My purpose was two-fold. I wanted to be there to protest what was happening to my state, but I also wanted to document the reaction to it. As a result I have thousands of photographs and quite a few essays and notes about all of it. As a protester I was one of thousands. I’m sure there were many people who showed up every day who were among those thousands and who were never noticed. Their names will never be recorded in the histories of what happened. But each of them was important to the movement. Without them it would not have been possible. My involvement became more noticeable as others went back to their jobs and their homes and some fighters remained behind. Most of the ones who remained fighting every day, even after the fourteen Senators had come home and even after the “budget repair” and budget bills had passed, ended up becoming friends. It became a beautiful family of protesters.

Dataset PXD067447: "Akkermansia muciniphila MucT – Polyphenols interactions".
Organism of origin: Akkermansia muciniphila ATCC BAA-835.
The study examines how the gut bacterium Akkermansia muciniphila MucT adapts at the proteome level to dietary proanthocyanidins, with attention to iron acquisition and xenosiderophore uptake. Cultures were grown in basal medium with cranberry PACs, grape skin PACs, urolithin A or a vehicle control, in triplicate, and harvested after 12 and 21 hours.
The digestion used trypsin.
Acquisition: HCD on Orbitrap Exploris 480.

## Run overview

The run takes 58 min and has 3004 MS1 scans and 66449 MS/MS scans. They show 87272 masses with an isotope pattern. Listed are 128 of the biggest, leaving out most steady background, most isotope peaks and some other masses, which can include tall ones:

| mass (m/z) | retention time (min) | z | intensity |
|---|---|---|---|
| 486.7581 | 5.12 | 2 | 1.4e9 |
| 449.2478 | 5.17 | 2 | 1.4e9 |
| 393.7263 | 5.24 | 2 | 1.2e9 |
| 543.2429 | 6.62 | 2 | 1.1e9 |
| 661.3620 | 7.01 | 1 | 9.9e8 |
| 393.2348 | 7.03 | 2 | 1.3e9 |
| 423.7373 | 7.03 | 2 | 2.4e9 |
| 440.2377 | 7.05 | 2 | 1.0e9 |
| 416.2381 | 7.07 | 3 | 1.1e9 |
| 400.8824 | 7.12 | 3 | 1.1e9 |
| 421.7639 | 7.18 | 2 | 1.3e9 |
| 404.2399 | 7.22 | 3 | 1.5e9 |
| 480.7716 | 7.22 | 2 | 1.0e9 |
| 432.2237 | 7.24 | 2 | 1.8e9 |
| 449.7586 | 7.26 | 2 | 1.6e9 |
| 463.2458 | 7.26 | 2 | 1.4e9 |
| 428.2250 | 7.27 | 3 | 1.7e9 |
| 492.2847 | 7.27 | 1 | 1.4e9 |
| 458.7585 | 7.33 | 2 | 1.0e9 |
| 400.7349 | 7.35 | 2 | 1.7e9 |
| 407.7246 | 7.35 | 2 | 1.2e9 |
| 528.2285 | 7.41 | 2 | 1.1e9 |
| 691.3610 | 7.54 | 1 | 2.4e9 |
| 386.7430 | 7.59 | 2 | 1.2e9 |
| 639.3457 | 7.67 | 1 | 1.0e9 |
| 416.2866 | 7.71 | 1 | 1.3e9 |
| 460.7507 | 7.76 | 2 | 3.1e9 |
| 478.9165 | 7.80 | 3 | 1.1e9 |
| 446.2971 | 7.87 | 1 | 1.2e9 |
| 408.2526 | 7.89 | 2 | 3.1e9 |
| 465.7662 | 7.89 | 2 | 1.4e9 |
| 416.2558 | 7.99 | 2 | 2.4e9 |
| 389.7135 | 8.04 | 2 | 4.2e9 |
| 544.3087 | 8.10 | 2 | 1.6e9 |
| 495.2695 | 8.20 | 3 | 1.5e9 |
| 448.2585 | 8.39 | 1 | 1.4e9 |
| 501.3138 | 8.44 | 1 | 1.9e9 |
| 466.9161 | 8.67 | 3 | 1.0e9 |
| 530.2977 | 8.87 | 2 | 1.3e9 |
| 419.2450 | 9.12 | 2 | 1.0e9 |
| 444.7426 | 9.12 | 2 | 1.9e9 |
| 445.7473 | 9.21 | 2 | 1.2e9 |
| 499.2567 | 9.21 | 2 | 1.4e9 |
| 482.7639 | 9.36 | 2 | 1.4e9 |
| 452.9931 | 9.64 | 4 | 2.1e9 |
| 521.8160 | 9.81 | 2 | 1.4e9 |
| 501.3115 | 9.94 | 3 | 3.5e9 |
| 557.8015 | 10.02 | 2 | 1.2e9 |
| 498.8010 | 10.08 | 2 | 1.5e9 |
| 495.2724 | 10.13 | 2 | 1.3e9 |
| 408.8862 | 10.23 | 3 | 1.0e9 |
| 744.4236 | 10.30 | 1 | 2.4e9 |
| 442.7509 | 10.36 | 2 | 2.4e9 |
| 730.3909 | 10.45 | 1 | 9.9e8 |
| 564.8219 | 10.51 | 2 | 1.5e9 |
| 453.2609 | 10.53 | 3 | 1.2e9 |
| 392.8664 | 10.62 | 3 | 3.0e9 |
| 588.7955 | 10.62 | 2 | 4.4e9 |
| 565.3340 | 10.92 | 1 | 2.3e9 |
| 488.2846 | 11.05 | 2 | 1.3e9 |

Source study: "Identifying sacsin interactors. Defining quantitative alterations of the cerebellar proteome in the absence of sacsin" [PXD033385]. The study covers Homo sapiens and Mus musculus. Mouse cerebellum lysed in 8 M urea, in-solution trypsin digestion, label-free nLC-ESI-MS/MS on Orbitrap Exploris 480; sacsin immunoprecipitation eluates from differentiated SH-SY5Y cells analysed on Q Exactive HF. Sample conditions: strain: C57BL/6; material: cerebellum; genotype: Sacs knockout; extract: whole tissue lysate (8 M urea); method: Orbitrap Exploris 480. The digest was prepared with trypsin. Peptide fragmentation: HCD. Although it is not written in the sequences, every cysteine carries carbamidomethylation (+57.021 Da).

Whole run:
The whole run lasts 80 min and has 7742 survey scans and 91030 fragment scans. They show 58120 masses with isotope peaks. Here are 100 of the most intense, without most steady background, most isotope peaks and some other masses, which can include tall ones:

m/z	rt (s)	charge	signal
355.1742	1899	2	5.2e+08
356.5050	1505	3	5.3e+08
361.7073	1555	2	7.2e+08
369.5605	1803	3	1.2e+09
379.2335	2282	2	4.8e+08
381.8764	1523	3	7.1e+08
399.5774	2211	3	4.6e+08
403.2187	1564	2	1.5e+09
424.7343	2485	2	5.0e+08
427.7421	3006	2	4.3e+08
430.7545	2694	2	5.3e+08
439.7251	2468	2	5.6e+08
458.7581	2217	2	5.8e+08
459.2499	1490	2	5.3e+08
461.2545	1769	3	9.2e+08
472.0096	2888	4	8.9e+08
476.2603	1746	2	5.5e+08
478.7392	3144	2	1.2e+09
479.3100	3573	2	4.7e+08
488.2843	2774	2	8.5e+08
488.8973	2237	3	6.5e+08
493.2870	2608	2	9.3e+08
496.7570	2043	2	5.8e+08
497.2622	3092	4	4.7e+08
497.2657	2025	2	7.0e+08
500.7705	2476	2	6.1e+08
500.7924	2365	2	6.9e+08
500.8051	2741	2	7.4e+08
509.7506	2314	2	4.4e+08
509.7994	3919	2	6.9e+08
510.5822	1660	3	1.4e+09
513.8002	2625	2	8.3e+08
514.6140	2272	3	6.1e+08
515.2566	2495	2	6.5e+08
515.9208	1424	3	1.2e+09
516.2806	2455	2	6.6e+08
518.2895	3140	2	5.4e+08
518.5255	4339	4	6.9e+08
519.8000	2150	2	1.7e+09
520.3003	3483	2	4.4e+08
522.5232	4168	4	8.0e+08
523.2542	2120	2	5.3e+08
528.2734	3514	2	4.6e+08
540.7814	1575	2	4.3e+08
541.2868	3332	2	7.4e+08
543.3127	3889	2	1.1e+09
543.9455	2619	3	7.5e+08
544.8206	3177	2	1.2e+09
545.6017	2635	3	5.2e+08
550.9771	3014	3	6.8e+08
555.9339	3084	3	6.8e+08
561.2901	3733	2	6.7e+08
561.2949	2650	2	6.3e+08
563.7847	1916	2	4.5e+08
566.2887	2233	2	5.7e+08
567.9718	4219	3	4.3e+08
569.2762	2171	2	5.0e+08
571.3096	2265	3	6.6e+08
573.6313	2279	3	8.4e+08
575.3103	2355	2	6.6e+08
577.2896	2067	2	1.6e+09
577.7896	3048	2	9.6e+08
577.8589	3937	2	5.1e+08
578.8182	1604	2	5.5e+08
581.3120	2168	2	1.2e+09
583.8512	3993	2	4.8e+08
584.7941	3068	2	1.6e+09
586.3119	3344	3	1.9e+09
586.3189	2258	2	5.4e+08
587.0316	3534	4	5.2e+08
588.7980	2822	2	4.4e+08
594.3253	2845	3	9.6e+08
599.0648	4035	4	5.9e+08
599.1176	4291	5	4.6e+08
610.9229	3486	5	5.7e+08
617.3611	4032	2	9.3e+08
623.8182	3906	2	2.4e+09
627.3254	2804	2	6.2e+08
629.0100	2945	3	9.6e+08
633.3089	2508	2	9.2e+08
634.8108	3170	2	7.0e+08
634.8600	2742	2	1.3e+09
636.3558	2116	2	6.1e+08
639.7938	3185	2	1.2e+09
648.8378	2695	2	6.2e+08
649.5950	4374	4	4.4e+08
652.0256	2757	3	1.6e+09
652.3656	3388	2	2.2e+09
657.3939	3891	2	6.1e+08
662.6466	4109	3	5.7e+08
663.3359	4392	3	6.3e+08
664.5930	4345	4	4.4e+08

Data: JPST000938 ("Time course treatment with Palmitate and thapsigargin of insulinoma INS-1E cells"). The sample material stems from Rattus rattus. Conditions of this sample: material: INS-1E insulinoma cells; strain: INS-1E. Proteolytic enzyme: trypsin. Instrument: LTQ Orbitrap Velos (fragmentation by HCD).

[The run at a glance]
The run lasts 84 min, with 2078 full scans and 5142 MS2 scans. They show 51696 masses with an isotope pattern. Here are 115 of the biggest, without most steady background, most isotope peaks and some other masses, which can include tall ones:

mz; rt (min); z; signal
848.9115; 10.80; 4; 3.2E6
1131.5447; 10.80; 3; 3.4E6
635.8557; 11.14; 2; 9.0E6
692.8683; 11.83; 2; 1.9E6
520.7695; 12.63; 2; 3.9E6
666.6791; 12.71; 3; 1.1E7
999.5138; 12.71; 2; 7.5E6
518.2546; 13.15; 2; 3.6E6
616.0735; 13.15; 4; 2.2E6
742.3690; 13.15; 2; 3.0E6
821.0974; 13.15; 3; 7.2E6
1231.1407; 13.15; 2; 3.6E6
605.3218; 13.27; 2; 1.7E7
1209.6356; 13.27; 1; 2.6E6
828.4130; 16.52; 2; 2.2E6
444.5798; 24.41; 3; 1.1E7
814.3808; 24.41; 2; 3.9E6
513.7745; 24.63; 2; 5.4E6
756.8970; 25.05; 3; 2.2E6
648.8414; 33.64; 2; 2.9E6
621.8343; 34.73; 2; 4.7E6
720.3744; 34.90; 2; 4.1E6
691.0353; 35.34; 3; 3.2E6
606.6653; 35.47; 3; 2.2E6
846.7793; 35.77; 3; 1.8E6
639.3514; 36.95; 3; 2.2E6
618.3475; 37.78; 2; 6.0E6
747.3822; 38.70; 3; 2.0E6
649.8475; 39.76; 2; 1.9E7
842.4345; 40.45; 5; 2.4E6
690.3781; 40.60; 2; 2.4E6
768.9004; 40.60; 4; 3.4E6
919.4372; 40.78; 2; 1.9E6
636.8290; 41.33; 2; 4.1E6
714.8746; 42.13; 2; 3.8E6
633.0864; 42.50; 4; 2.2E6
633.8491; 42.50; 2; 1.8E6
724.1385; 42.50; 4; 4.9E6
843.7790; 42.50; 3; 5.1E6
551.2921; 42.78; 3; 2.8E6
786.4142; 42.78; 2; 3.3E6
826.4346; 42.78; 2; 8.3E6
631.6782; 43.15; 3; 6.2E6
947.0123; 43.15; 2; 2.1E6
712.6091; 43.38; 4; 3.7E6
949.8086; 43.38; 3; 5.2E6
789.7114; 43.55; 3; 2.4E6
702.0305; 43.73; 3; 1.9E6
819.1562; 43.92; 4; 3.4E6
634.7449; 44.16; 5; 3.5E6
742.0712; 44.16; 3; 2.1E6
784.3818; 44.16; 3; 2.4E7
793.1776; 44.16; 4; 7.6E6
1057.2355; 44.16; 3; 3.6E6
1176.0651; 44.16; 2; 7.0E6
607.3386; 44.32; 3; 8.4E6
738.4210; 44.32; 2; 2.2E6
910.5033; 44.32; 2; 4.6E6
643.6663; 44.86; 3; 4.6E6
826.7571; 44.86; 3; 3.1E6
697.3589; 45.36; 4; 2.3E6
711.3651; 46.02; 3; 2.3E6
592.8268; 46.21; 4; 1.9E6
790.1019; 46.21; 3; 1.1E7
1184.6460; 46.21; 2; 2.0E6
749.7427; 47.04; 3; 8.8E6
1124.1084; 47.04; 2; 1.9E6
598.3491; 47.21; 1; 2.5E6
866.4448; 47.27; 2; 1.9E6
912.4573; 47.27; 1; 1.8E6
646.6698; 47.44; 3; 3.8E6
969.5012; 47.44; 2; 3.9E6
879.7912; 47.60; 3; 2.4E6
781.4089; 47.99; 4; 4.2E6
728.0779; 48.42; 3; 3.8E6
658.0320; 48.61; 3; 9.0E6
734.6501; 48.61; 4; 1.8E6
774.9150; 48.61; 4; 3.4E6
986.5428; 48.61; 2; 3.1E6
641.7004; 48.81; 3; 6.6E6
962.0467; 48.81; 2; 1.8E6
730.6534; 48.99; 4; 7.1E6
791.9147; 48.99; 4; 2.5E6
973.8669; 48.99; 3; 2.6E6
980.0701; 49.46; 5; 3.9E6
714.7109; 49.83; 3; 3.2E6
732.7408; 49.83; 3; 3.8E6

Sometimes a person feels called to do something. An inner voice or spirit simply puts it out there and a person has to respond to the calling. Being a man who had a life-long fear of singing in public I would not have thought that I would start to sing by myself every day in the Capitol rotunda, but it was one of the directions my protest muse took me. At the time, back in the latter part of March, several protesters had been getting arrested every day for holding signs in the public space on the first floor of the rotunda–not in one of the offices or closed off areas. My niece was among them, as were Jeremy Ryan, Valerie Walasek, and others. One day while they were there with their signs I wondered if a protest song would cause a citizen to be arrested or whether the authorities were concerned only with the signs. So I got a couple friends to join me in a rendition of “We Shall Overcome”. We did not get arrested. But I felt the power of the song and within about a week I had started to sing the song by myself on the ground floor of the Capitol. I have been doing it virtually every day since. It became well-known enough that I was asked to sing the song for the “Thunda Around the Rotunda” rally on April 30. I went from being afraid to sing in front of people to leading more than a thousand people in song.